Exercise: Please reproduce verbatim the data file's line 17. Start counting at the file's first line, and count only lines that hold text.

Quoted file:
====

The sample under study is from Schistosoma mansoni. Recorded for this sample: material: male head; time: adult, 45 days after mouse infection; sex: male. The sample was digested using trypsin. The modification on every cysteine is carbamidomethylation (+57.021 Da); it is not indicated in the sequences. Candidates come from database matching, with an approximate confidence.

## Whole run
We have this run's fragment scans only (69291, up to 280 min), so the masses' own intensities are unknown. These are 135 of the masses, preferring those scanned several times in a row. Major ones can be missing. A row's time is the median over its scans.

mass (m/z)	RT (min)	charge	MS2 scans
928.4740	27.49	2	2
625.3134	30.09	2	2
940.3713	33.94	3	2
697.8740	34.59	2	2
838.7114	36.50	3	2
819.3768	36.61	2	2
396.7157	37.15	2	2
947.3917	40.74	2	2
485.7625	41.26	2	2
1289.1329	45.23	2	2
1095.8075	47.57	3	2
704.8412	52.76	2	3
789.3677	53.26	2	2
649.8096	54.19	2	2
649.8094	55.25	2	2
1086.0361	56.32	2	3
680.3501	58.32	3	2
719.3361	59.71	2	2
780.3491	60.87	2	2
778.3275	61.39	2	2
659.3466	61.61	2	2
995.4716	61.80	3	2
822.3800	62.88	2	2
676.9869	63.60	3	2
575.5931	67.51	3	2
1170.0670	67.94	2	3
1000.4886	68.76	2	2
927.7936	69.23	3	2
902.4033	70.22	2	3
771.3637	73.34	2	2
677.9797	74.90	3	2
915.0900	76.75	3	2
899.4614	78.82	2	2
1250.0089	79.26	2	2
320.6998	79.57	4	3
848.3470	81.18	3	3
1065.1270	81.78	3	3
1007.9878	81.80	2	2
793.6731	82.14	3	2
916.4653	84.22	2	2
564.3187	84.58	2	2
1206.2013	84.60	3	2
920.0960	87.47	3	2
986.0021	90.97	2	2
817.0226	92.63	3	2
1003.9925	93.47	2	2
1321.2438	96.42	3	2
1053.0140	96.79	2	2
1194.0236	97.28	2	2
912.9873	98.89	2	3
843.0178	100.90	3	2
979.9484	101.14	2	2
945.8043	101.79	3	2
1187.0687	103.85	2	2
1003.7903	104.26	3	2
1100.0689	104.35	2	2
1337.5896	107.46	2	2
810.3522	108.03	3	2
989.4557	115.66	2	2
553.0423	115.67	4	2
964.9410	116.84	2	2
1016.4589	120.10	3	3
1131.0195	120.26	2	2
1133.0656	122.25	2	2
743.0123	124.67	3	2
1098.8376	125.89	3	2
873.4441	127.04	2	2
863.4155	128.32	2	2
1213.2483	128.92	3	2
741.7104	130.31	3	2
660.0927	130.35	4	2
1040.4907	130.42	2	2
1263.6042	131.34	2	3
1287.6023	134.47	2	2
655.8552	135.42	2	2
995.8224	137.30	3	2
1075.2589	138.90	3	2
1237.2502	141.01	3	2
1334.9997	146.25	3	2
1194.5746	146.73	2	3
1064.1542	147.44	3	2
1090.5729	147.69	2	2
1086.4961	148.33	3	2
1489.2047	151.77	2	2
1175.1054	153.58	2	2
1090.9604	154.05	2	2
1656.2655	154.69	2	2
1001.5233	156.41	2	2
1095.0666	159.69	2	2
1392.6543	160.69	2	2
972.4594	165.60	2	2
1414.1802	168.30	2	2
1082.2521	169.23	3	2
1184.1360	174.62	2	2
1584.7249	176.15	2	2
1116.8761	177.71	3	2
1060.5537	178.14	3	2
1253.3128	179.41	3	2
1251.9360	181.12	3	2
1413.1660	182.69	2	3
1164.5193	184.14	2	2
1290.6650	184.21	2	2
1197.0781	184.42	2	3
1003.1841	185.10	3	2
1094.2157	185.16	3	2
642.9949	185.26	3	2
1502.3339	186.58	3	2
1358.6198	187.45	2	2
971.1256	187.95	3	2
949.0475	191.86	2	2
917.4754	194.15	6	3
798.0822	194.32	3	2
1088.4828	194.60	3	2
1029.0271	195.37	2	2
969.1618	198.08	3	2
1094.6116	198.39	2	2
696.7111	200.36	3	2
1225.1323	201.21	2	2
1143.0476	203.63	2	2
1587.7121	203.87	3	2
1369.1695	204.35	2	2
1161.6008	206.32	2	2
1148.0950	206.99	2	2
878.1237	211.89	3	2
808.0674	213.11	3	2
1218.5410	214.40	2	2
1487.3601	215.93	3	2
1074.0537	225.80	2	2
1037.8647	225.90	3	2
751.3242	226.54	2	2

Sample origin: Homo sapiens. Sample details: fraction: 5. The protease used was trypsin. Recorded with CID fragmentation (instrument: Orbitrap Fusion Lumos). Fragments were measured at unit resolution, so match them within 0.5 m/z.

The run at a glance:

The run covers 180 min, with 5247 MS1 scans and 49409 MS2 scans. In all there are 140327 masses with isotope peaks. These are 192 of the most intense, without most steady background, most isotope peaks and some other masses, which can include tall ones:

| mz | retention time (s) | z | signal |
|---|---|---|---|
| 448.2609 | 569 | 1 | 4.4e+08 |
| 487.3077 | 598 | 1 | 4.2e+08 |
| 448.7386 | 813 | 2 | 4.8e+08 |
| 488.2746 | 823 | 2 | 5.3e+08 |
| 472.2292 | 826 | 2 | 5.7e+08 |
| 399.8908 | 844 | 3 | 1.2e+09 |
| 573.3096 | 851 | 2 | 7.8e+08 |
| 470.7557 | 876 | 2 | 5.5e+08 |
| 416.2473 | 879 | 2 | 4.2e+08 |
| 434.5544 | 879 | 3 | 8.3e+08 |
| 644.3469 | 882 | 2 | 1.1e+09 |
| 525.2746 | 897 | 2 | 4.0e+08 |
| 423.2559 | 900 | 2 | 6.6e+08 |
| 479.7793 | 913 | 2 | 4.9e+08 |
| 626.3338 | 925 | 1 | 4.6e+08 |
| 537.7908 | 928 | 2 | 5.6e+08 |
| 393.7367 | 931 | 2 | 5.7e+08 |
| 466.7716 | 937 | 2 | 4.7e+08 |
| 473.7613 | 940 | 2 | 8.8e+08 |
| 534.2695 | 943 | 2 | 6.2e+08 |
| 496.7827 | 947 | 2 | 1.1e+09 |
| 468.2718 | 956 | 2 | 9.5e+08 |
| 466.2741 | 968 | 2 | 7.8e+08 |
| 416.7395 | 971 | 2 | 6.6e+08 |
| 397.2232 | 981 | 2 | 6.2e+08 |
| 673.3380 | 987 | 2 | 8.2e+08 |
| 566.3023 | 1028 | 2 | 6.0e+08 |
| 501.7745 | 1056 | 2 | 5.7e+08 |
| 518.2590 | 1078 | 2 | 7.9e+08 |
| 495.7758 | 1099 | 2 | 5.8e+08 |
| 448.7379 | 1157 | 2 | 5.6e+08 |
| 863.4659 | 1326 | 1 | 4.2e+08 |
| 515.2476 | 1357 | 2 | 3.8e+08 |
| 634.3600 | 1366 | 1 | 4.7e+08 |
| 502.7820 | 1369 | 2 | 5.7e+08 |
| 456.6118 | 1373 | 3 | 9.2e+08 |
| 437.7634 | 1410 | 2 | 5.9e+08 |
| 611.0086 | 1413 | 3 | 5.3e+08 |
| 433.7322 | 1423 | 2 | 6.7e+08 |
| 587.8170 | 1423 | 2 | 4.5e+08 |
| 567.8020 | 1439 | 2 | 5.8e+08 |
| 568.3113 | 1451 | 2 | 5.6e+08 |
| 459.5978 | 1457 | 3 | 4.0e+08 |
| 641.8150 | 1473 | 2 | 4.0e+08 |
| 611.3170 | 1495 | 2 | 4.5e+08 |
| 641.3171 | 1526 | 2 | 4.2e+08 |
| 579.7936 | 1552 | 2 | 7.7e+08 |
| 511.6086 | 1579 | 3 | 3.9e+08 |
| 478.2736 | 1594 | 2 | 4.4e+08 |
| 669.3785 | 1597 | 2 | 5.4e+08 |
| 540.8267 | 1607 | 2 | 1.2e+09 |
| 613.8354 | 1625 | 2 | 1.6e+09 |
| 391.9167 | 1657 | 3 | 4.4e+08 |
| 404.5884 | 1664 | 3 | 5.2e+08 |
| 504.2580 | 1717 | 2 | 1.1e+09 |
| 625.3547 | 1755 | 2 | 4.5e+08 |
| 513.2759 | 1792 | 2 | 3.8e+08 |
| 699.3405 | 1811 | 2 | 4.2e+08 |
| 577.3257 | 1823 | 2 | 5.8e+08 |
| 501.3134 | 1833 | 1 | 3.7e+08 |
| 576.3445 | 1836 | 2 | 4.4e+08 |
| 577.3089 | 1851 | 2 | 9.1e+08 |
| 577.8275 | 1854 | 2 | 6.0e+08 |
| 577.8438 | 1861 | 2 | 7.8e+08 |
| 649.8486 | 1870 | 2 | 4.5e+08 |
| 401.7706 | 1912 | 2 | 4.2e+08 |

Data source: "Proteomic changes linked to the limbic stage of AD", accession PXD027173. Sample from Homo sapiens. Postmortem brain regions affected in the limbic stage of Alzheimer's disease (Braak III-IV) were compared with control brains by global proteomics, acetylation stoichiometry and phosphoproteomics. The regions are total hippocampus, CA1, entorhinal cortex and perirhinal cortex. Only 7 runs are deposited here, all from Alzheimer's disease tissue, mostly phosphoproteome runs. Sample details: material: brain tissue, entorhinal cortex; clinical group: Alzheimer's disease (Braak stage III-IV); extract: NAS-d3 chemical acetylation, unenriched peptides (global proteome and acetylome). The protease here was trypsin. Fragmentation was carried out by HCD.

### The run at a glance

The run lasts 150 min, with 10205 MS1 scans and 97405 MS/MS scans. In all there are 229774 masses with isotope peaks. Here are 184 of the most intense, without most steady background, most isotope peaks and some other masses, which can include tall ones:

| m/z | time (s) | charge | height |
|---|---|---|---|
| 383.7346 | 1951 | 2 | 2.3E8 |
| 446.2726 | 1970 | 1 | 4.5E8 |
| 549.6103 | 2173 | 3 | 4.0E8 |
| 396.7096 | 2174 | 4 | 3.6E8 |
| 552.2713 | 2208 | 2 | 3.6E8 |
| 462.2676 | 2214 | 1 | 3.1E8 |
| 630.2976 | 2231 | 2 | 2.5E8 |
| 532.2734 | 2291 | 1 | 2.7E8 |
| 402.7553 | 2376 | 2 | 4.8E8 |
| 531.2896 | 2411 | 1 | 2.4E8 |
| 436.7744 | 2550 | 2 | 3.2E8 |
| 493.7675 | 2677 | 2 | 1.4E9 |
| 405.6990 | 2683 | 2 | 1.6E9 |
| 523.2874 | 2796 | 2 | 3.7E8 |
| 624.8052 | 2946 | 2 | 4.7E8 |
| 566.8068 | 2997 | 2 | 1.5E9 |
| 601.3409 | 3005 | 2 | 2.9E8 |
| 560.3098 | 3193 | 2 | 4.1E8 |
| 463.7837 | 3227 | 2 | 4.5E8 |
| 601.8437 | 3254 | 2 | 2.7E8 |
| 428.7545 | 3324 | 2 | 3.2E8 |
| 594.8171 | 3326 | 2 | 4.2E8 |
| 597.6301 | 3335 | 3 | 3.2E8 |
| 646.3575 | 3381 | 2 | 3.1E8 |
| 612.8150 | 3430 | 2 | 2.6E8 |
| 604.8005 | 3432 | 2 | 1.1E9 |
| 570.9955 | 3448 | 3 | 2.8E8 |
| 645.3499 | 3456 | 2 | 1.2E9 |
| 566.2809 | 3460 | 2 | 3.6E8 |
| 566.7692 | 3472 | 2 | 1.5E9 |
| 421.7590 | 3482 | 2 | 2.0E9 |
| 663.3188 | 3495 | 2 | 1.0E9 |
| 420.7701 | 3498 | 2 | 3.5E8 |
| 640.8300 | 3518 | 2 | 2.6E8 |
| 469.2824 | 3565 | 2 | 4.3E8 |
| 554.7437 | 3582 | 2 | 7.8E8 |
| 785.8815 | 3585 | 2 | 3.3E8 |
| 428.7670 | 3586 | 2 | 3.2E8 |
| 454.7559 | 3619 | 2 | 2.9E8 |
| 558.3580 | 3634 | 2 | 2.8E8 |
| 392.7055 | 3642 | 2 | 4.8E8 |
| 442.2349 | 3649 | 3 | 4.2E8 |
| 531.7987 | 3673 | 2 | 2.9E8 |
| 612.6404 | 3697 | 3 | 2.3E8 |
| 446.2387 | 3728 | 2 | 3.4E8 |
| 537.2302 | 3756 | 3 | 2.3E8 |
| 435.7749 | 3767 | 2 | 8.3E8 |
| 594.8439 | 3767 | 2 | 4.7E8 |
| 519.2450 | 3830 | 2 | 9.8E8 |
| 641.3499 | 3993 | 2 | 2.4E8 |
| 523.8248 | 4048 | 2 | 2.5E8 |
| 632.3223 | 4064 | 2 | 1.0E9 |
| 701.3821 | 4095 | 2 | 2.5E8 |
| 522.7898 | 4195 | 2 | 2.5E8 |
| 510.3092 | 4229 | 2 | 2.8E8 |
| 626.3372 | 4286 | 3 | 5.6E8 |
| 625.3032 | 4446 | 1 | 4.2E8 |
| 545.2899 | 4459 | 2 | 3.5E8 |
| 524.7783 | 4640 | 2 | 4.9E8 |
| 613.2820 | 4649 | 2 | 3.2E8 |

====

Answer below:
789.3677	53.26	2	2